From the minds behind the infamous Toe Tag Pictures, comes an attempt to be more serious and less about the snuff factor. Admittedly, I’ve never seen any of the films made and distributed by the group. I’ve heard plenty about the August Underground series as well as a few other films like The Redsin Tower. Ah, the plight of a part-time writer, full- time corporate desk jockey. So little time, so many films.
Anywhos, Sella Turcica centers on a man returning from war. Before I delve any further into the story, if you just so happened to be asleep during anatomy class or first year med school, the sella turcica is the base of the brain and it links up with the pituitary gland. Got it? Good. Moving right along….
So our soldier who’s been wounded in combat returns home, now confined to a wheelchair but welcomed with open and loving arms by his relieved family. But it’s apparent from the get go that something isn’t quite right with him and he didn’t suffer from any ‘normal’ affects brought on by the horrors of war. All he knows is that he saw a strange flash while out on patrol and everyone in his unit mysteriously appeared outside of one of the military bases in the dessert, completely dazed and confused as to their whereabouts.
Despite the hope that he and his family hold onto that he will get over this ‘thing’, we see our lead slowly succumbing to it. Pain in the back of his head, strange black stuff oozing out of his ears, a nasty open sore on the bottom of his foot, all lead us to think that this poor soldier is becoming something else. Damien A. Maruscak, who plays our afflicted sergeant, really carries the film here as we see him in his various stages. We empathize with his situation as anyone who’s ever had any family member or friend serve in the military can relate to the uncertainty of life after they’ve come back. Again, he really carries the film and it wouldn’t be the same without his strong performance.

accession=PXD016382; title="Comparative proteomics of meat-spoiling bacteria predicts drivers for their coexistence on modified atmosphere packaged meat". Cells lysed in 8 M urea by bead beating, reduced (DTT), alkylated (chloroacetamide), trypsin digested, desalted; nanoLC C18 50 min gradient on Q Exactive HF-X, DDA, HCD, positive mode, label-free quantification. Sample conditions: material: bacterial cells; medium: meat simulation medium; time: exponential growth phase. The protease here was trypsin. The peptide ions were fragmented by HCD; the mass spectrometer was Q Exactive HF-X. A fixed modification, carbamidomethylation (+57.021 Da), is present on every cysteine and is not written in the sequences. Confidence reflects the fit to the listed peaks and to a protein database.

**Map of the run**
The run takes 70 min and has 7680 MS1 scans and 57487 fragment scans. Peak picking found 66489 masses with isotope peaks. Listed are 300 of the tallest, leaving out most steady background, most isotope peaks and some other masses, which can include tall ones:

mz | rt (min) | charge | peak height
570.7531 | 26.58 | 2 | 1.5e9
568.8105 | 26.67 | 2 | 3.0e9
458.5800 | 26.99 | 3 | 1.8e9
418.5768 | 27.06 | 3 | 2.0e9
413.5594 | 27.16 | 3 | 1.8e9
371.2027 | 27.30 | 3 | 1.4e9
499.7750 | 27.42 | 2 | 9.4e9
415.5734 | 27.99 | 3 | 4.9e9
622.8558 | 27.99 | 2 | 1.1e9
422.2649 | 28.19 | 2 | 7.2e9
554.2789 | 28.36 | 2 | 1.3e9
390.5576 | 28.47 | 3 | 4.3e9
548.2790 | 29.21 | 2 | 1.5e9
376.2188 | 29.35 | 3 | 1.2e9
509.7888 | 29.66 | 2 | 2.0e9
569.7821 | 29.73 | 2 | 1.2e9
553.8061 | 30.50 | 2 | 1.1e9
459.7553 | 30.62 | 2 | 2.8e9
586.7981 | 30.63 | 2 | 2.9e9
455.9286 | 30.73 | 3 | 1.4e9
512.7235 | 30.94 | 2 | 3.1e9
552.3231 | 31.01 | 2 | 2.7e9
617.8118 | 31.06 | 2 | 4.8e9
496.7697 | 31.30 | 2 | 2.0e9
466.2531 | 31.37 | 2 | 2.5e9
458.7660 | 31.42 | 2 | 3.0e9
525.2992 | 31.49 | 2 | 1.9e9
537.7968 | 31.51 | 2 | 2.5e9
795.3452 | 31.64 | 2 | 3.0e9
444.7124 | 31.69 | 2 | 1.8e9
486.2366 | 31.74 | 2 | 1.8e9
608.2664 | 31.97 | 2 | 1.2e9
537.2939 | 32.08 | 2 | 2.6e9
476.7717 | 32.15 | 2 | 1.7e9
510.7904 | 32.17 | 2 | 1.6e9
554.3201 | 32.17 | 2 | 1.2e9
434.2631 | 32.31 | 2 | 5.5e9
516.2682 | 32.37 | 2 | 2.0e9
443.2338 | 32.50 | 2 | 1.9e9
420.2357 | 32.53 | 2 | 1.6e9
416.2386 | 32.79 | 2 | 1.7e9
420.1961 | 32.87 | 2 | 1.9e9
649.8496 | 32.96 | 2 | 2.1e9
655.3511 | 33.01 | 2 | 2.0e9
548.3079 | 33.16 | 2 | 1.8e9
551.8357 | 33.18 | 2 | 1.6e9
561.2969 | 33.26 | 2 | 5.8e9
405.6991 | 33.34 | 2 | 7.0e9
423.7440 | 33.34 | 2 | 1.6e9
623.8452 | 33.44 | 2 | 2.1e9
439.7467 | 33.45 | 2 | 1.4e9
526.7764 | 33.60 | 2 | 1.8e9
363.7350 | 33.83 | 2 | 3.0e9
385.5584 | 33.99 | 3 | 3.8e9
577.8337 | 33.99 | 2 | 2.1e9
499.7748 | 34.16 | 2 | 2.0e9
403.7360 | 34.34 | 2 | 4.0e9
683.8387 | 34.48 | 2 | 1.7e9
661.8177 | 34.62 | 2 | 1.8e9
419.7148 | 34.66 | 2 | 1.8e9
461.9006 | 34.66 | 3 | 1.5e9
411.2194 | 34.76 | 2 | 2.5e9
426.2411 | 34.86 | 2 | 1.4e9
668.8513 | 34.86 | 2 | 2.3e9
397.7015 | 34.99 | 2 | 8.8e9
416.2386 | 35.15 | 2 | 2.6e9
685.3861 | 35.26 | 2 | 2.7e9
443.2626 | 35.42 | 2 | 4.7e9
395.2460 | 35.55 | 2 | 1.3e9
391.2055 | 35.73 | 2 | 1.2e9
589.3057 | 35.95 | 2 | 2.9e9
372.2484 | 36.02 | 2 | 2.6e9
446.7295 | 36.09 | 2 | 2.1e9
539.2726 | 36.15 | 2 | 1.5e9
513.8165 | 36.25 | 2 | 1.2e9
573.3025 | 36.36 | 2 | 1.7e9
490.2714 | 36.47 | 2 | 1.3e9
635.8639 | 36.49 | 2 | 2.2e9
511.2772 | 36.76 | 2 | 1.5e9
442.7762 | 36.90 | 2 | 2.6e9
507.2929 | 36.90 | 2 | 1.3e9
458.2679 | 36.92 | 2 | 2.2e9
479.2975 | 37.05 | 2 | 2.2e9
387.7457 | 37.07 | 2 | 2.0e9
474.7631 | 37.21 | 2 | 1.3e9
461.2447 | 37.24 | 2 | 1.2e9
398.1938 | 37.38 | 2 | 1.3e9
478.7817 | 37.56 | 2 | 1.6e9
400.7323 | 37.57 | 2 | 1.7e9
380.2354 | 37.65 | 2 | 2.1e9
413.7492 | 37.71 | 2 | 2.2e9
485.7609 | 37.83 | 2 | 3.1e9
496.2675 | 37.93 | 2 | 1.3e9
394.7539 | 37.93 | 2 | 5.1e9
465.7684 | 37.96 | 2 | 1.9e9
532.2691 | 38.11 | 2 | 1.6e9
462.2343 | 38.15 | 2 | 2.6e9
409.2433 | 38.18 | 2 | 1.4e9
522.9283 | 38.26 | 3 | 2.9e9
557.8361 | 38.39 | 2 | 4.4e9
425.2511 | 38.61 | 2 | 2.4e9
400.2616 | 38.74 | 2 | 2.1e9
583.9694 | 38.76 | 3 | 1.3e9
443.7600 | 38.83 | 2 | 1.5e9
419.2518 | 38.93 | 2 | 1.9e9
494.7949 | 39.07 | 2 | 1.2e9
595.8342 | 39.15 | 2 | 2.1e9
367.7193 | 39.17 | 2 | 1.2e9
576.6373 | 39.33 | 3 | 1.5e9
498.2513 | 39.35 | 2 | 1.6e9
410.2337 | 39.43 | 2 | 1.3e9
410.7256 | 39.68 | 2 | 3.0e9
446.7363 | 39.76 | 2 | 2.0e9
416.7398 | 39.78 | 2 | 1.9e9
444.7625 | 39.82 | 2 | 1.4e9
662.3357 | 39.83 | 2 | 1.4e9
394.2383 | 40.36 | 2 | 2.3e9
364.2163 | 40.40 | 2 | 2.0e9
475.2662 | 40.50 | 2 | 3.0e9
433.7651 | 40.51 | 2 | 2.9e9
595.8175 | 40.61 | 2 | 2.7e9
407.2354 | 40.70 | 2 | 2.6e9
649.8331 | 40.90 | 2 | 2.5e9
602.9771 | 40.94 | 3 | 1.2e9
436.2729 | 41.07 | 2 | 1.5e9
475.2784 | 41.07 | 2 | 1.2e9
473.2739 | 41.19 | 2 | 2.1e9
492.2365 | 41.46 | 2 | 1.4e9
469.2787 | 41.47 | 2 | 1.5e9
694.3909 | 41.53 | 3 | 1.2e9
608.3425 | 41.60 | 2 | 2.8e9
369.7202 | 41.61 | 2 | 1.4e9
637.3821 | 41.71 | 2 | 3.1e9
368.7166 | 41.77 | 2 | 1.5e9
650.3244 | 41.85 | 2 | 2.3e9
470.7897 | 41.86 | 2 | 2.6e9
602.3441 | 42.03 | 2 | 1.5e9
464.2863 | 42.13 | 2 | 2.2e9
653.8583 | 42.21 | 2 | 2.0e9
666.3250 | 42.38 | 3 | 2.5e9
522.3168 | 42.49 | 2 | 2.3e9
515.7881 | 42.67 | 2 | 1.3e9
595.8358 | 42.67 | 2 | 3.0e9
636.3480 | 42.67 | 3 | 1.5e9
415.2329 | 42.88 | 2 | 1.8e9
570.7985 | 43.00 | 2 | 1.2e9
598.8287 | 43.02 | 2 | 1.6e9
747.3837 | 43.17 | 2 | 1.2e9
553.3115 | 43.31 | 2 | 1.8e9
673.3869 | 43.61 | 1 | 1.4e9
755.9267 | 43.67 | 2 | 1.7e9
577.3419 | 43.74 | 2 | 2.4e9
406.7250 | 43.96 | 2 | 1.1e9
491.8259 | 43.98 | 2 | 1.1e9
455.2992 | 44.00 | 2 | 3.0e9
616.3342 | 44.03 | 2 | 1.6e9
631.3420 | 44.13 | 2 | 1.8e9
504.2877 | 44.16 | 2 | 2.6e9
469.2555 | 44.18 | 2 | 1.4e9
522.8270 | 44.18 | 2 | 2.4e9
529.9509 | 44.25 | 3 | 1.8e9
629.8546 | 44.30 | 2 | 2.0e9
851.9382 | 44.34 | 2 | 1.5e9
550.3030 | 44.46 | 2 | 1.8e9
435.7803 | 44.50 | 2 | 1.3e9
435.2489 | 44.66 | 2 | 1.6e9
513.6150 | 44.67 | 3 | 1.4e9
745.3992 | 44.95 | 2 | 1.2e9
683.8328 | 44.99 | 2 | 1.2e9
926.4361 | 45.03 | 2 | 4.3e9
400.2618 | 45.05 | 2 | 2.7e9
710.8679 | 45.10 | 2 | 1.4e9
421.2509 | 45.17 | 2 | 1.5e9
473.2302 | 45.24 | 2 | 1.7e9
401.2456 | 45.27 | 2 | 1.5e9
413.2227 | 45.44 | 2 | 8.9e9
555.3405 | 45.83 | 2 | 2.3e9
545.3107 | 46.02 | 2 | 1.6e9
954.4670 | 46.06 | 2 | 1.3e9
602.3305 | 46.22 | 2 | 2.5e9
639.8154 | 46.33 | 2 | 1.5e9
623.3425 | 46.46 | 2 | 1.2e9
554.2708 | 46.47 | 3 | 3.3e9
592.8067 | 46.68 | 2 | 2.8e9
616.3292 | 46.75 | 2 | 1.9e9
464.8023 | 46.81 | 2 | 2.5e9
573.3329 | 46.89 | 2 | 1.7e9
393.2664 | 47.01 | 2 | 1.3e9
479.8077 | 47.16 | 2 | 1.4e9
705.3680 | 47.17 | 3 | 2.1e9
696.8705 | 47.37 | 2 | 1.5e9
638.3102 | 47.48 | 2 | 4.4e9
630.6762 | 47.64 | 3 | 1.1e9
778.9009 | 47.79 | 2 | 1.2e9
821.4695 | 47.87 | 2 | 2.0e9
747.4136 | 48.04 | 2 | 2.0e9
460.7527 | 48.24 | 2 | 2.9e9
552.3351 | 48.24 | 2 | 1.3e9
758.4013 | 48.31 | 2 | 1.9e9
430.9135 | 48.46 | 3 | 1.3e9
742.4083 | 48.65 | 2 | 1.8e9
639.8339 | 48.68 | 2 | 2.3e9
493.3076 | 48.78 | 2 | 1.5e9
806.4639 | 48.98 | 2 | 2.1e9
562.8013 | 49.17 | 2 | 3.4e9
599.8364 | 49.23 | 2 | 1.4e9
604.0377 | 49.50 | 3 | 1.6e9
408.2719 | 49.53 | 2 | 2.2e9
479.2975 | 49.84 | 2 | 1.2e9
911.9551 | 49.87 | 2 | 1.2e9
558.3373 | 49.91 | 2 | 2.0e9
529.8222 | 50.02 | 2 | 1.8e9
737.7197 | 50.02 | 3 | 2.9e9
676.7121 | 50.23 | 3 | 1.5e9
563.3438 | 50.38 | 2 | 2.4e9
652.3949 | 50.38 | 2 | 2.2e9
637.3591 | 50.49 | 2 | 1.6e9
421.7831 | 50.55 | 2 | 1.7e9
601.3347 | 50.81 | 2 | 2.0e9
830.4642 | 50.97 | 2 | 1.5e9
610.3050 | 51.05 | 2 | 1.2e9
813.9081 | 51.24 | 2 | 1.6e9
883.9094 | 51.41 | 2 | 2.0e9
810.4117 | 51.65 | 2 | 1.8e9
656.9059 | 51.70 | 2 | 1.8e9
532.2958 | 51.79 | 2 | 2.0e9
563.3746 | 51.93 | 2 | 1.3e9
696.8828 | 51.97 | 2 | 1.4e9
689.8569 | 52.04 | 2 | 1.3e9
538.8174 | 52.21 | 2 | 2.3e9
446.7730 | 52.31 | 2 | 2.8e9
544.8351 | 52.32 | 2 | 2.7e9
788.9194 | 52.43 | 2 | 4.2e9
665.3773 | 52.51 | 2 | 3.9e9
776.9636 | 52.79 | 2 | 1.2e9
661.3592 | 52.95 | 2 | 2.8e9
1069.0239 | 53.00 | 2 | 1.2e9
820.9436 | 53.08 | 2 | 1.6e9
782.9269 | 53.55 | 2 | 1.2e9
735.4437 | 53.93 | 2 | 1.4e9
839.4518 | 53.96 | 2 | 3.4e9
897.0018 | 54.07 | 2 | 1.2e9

On the other hand, what drags the film down should have been another one of its strengths. Camille Keaton (I Spit On Your Grave, AKA Day of The Woman) plays the mother of our wounded vet. Her lines are delivered in a very stale, very emotionless and toneless manner. I’m not sure if it’s the dialogue with which to work with here but it really hampers the affair when, for the most part, everything else is pretty solid. As such, her fate doesn’t have the emotional resonance it should but it is no less shocking.
Our film ends with the complete transformation of our soldier and some of the most shocking closing minutes to a film I’ve ever seen. Some jaw dropping practical effects are on display. It’s really brutal and over the top stuff.
Despite some spotty acting, Sella Turcica is a solid film. I look forward to checking out more ‘serious’ efforts from the boys over at Toe Tag. And, hopefully, get around to checking out some of their more notorious offerings.